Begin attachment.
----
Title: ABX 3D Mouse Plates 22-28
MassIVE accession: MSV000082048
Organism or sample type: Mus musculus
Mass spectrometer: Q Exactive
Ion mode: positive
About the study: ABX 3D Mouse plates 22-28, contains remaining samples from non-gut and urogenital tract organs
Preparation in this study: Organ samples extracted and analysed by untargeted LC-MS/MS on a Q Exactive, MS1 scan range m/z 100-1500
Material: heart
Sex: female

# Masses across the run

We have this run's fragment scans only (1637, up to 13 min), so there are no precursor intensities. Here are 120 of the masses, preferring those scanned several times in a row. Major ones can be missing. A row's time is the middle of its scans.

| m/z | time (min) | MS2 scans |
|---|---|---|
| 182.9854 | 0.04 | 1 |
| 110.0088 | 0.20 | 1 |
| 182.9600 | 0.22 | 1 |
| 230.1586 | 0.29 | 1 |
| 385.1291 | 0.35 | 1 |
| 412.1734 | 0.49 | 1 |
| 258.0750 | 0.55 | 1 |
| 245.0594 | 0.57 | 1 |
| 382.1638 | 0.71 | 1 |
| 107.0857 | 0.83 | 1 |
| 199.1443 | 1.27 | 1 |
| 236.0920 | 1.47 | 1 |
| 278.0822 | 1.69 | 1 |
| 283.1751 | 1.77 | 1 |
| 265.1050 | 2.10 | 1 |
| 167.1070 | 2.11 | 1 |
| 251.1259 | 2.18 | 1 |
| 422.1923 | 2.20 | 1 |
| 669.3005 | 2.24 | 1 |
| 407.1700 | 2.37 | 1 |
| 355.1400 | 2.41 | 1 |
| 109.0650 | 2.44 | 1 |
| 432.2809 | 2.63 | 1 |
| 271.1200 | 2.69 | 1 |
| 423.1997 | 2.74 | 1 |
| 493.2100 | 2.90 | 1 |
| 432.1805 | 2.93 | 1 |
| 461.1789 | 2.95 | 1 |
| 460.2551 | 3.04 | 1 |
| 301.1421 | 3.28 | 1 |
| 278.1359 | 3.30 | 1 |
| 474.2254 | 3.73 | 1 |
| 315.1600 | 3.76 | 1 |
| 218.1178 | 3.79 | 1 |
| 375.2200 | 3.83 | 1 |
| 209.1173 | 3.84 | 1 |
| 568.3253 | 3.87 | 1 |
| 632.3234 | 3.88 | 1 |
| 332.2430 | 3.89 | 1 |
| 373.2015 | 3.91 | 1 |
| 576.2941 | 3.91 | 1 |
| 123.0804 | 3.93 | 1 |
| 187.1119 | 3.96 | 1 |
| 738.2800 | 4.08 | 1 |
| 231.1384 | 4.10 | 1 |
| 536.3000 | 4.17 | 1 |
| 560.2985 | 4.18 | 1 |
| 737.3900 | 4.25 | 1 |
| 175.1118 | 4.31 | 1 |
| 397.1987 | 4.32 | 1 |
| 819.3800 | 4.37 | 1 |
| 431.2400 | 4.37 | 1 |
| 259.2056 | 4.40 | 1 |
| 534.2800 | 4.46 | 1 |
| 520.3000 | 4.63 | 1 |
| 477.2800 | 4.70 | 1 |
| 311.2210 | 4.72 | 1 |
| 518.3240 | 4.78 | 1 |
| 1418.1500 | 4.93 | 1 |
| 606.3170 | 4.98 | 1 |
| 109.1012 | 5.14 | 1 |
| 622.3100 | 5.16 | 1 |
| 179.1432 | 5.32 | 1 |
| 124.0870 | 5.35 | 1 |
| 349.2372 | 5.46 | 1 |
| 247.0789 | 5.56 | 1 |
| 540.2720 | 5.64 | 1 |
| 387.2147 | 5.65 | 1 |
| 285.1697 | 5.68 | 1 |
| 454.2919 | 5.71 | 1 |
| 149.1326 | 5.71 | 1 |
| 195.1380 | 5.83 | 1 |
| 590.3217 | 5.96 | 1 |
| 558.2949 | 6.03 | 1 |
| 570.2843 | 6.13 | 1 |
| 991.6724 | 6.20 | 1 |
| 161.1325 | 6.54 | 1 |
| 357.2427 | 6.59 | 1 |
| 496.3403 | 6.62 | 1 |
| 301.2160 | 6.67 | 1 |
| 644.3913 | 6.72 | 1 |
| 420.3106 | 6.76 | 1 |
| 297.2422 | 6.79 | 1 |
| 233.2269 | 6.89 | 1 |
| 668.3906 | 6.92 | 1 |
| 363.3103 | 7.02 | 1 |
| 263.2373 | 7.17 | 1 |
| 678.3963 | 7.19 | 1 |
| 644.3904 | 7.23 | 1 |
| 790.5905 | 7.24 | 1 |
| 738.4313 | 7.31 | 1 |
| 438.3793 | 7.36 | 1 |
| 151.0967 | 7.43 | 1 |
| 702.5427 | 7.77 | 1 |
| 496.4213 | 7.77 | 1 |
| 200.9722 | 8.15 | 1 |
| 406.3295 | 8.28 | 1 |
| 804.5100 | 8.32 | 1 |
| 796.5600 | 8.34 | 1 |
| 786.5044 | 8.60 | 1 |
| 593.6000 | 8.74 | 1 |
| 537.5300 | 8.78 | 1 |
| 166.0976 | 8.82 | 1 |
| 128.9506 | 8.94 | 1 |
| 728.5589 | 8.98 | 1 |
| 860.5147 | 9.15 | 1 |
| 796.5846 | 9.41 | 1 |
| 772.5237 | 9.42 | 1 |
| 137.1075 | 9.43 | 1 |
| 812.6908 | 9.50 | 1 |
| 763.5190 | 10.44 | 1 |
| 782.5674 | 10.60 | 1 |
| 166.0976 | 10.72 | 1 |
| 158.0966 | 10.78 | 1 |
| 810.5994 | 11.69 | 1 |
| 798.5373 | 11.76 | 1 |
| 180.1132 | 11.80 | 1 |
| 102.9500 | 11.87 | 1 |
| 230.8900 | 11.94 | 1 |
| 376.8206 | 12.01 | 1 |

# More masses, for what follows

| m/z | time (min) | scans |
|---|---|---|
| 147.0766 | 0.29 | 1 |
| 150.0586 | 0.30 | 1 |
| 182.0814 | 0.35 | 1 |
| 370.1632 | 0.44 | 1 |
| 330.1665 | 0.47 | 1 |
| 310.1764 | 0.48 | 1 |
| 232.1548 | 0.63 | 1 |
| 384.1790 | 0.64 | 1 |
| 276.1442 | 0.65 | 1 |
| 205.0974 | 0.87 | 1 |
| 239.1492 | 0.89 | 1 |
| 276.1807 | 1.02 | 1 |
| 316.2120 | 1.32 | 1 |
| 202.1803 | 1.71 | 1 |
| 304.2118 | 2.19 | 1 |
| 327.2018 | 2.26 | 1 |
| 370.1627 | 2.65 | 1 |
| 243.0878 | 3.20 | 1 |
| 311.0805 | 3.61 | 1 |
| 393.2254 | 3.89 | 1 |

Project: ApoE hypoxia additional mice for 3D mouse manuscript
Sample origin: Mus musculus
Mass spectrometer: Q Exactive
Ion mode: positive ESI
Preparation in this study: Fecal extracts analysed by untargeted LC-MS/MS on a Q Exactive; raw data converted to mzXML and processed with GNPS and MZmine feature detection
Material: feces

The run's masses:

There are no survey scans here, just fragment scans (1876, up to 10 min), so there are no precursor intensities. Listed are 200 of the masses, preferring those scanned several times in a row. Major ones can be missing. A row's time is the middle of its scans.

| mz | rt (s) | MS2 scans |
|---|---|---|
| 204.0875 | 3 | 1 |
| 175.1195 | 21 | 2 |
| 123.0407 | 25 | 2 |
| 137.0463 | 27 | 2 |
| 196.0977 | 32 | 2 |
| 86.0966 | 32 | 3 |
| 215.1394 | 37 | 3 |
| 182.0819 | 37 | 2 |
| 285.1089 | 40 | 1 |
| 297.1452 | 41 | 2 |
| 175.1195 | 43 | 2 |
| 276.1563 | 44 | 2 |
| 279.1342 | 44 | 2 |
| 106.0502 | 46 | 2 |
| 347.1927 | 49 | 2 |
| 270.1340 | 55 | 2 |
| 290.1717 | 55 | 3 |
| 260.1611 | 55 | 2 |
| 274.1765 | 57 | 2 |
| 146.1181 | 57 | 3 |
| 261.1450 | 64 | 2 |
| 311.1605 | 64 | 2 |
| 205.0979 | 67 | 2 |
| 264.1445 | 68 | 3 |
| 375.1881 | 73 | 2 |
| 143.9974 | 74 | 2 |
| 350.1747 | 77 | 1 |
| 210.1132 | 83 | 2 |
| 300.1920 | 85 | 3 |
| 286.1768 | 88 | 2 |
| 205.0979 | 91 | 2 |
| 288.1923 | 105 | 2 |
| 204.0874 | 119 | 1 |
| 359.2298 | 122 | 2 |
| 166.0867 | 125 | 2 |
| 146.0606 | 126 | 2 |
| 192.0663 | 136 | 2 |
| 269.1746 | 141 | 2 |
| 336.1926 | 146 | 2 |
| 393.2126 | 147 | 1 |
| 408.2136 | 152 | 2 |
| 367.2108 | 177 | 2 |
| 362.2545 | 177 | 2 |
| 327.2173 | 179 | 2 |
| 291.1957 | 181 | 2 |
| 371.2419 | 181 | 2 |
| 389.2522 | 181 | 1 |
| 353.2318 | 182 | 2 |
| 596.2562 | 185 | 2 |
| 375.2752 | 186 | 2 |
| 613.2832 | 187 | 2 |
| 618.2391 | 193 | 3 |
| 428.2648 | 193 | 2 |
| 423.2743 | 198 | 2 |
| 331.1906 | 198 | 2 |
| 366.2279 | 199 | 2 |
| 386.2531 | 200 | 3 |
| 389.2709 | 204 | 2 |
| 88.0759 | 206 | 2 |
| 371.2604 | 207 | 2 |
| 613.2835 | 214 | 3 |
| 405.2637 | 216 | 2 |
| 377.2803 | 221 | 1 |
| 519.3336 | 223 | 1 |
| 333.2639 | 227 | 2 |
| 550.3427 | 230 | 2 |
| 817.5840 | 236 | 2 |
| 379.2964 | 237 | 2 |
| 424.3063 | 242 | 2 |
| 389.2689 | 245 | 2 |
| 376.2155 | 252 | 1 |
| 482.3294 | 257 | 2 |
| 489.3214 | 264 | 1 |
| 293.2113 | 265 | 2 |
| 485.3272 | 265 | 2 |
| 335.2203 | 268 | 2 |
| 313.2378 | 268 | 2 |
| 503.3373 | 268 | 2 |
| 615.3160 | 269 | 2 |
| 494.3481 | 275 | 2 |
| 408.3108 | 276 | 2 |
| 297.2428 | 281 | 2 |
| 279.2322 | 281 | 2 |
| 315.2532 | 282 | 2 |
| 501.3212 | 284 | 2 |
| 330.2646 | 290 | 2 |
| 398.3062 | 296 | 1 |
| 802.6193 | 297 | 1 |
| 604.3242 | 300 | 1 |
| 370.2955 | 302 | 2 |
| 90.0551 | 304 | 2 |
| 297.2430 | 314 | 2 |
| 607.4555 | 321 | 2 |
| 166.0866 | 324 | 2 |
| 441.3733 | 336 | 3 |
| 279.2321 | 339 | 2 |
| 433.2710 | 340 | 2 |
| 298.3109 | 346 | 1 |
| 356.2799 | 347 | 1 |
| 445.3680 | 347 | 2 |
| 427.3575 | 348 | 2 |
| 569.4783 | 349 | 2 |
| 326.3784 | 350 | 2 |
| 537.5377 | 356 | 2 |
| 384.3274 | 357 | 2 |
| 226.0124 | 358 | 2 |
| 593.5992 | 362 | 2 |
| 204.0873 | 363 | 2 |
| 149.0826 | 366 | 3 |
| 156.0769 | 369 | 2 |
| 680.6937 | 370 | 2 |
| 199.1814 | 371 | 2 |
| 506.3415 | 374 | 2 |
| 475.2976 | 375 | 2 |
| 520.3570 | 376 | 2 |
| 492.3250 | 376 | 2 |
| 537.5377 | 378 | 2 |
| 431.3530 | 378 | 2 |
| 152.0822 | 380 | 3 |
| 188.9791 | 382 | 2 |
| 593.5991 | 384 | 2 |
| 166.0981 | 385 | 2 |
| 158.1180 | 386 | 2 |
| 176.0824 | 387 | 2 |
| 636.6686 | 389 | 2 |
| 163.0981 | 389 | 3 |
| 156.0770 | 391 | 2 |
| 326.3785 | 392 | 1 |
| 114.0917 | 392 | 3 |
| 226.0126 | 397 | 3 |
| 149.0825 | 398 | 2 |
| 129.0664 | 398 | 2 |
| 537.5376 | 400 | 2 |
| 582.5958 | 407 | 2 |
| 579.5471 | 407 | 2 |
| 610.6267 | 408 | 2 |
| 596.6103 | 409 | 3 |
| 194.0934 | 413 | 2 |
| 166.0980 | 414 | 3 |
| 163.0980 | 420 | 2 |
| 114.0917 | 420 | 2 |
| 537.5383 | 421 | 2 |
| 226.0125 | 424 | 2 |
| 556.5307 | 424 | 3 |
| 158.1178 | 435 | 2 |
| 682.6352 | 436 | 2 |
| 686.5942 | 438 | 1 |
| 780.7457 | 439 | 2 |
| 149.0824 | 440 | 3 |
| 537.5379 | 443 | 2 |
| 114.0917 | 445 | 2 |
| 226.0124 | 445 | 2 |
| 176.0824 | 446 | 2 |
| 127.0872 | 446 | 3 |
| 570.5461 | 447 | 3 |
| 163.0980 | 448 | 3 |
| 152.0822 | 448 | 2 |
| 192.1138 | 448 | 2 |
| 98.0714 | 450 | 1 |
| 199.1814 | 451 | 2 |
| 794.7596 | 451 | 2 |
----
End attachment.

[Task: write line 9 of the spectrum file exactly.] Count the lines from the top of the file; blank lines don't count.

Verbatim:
Sex: female